Robots could take more than half a million retail jobs in the coming five years, a new study warns today.
Almost half (44%) of IT leaders questioned by the 2019 Harvey Nash/KPMG CIO Survey say they are looking to use automation in order to make their businesses more efficient. Respondents said that they expected one in five jobs to be replaced by AI or automation within the next five years – adding up to more than half a million.
Two thirds of the IT leaders in UK retail who responded to the study, which questioned IT leaders from more than 3,600 organisations around the world with a combined technology spend of more than $250m, believe that new jobs will make up for job losses to AI/automation.
Among the automated technologies currently being piloted or implemented by a quarter of IR leaders are robotic process automation (RPA) (25%) and AI/machine learning (27%). The study questioned IT leaders from more than 3,600 organisations. Those piloting RPA say they are likely to see profits, efficiency, the customer experience and time to market improve as a result.
Retailers are also looking for technology that will help them solve resourcing issues and keep up with competitors, with 67% of IT leaders saying a skills shortage is preventing their business from keeping up with the pace of change.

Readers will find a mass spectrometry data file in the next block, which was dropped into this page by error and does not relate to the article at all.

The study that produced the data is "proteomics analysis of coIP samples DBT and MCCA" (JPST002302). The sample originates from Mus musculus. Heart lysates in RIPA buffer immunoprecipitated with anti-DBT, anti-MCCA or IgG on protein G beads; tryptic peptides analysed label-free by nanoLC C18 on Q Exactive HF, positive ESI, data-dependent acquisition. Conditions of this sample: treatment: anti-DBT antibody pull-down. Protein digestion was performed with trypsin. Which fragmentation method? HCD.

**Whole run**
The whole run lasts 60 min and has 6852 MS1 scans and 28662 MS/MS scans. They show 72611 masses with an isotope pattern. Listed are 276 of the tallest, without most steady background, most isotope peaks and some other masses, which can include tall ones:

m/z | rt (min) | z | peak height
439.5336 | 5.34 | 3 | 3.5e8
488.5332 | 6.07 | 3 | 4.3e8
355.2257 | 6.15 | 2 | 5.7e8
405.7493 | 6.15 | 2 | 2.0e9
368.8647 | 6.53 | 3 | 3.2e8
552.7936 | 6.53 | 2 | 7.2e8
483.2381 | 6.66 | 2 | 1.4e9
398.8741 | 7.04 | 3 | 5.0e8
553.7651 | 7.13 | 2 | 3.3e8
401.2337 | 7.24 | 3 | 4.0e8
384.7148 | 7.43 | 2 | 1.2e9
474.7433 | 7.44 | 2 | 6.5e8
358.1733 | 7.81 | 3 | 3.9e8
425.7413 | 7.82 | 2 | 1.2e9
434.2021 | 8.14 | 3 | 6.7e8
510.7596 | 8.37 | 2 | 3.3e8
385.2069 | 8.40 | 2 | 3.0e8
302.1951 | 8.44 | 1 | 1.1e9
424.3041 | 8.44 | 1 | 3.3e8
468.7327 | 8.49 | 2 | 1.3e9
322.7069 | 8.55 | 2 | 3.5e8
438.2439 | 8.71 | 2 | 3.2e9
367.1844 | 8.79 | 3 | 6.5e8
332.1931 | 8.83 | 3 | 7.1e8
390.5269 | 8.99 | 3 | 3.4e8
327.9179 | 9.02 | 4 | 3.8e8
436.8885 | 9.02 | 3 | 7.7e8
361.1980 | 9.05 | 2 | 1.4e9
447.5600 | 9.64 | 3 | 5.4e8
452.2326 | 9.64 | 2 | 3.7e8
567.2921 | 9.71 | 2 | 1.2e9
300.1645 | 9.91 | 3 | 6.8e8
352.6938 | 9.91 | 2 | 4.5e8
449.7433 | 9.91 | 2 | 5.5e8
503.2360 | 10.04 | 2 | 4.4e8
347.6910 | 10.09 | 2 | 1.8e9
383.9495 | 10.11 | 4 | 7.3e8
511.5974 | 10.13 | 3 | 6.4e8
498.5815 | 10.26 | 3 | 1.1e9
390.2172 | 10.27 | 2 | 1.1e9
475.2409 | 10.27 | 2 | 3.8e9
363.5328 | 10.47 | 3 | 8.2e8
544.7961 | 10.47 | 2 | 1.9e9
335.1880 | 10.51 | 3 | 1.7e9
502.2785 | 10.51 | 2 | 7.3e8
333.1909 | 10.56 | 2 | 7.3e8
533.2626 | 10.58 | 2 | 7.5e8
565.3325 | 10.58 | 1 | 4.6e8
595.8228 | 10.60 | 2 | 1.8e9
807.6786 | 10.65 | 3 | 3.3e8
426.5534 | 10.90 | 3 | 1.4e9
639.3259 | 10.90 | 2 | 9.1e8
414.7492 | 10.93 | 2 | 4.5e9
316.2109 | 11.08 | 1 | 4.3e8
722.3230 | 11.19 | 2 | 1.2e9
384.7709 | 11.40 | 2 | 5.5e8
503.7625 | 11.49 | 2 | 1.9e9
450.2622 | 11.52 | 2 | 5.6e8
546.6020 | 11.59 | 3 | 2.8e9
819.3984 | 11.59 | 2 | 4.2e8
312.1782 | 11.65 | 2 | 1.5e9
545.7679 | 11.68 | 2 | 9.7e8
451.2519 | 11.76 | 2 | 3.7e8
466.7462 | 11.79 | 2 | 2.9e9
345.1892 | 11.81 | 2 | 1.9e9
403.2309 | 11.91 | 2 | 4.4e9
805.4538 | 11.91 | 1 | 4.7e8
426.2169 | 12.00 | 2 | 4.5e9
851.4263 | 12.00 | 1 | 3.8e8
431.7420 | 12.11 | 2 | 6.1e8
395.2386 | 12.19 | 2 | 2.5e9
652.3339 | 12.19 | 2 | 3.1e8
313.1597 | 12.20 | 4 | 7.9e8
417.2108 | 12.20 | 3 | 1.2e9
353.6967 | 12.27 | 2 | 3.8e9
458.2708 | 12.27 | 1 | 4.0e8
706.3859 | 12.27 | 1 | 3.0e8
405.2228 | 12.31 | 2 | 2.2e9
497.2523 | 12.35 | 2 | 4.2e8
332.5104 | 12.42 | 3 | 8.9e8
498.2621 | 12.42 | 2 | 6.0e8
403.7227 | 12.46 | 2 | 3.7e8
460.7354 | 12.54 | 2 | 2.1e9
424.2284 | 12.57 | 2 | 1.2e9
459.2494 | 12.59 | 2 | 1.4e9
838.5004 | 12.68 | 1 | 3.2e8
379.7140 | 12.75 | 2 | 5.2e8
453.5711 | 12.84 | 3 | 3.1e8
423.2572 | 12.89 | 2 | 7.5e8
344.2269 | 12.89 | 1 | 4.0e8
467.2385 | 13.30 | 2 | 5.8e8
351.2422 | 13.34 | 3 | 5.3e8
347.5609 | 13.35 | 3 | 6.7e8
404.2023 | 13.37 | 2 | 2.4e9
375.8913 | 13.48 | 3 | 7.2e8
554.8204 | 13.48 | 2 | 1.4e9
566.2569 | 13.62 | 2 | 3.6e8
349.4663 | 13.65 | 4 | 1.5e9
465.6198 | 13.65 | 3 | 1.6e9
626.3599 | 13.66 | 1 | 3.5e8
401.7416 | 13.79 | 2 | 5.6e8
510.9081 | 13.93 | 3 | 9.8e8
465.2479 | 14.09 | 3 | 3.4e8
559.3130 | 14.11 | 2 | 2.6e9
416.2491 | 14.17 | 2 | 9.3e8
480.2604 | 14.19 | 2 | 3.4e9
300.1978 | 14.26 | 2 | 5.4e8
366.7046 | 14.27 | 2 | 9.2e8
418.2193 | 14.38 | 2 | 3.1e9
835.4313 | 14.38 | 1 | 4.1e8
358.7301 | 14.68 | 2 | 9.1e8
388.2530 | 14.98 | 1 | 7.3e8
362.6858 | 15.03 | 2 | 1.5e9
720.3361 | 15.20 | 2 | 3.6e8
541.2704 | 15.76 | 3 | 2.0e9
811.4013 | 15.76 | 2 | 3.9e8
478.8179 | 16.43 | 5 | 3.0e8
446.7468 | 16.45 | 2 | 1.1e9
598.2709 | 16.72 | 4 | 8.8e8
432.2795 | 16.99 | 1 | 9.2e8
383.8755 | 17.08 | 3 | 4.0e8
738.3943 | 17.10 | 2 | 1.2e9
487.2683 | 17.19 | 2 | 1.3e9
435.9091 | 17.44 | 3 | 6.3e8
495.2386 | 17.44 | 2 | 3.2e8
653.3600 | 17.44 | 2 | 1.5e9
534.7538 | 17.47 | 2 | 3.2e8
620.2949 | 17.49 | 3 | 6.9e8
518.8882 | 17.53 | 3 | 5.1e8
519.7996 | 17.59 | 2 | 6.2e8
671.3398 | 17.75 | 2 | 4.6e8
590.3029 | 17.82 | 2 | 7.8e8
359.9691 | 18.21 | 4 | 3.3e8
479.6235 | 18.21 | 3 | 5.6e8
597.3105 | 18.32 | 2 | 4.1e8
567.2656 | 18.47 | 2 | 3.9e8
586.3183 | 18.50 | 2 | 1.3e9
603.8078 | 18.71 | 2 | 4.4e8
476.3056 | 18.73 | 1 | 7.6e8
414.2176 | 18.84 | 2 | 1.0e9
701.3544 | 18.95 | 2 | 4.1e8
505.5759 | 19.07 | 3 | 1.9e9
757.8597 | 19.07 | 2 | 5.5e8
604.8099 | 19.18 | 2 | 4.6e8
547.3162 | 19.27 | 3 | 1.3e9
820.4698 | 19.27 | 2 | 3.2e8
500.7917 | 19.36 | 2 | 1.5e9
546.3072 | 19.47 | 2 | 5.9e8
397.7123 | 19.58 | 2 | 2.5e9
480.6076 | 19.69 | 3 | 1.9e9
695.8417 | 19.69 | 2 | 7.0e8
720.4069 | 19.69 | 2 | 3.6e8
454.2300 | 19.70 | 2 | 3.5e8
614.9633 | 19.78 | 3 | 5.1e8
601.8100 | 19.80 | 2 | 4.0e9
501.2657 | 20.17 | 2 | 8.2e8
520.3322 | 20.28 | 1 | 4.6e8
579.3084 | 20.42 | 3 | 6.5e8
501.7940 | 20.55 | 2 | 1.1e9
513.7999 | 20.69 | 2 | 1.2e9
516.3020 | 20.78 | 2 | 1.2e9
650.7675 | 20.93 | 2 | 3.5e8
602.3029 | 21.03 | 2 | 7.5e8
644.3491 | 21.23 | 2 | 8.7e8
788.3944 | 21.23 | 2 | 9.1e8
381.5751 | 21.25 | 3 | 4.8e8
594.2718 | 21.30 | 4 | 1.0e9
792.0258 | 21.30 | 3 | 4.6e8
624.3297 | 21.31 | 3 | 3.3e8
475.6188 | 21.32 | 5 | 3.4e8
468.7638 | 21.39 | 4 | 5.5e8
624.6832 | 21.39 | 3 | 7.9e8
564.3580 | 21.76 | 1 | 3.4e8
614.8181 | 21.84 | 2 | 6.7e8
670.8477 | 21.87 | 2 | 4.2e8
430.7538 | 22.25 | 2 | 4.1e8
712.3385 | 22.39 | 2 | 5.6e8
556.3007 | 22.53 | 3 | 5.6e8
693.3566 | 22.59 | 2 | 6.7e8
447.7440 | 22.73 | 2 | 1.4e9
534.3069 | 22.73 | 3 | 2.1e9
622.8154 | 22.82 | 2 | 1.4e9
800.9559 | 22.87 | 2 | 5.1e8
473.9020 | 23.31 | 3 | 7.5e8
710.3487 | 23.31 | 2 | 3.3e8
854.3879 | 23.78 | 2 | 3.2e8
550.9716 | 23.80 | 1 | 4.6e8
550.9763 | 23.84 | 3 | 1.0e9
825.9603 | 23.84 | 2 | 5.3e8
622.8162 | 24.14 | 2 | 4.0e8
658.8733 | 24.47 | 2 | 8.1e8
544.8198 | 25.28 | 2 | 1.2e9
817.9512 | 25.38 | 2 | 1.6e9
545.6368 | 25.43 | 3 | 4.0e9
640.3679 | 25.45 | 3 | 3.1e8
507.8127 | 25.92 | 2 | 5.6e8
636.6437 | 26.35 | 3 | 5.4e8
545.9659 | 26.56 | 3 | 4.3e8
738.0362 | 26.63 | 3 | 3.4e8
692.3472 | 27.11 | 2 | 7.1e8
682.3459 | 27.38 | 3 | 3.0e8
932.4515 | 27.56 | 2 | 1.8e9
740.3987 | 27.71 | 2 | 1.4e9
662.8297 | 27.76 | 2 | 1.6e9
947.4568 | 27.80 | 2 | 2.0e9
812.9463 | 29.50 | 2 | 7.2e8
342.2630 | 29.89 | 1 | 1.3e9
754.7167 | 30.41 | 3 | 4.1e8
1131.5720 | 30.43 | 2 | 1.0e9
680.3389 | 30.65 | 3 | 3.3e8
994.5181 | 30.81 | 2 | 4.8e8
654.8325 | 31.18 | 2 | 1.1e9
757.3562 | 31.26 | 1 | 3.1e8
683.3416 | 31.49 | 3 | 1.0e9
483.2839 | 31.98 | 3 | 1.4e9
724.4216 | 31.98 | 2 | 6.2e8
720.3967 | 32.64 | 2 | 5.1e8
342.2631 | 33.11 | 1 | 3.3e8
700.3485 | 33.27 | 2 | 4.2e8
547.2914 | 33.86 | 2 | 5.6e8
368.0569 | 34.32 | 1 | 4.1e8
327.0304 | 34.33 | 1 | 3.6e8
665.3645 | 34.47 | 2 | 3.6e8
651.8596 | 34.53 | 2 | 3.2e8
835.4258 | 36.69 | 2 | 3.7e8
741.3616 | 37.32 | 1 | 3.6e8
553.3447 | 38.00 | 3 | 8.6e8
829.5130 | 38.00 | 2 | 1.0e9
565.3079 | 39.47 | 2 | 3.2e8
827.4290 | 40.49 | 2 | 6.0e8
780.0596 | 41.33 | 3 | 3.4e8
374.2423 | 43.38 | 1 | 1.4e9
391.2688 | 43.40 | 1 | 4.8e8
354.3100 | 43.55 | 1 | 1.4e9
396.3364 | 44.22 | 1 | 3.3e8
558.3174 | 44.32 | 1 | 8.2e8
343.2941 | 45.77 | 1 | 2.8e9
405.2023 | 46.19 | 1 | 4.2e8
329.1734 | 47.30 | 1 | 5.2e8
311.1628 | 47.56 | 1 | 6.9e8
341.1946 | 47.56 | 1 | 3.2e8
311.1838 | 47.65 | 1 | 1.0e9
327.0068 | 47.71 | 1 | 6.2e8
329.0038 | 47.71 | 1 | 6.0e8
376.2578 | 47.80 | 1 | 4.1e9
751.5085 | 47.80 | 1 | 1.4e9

Albert Ellis, chief executive of global tech recruiter Harvey Nash said: “Whilst most consumers’ experience of retail automation may be the frustration of having an unexpected item in the bagging area, this survey shows how the influence of automation is being felt across the entire retail organisation.
“If you consider the radical changes happening in the high street and the explosive growth of online commerce, it’s clear the retail sector is undergoing massive change. But, while much of the narrative has been around what jobs might be lost, the real battle for success will be around which retailers will be able to attract and develop the right skills and talent for this new automated, digital world.
“It has never been more important for boards and HR leaders to think about the impact of these trends on their strategy.”
The Office for National Statistics (ONS) recently estimated that two-thirds (135,000) cashier jobs in UK retail were at high risk of being automated, while the John Lewis Partnership has worked on what it says is the first blueprint for human robotic interaction of the 21st century, designed to encourage the safe and ethical use of robotics across UK industry. Its Waitrose supermarket is already using robots in the fields of its farm (pictured), while its warehousing features automation. Ocado uses robotics in its warehousing and fulfilment centres, and Shop Direct is developing a new automated warehouse in order to cut order processing times.
Image courtesy of Waitrose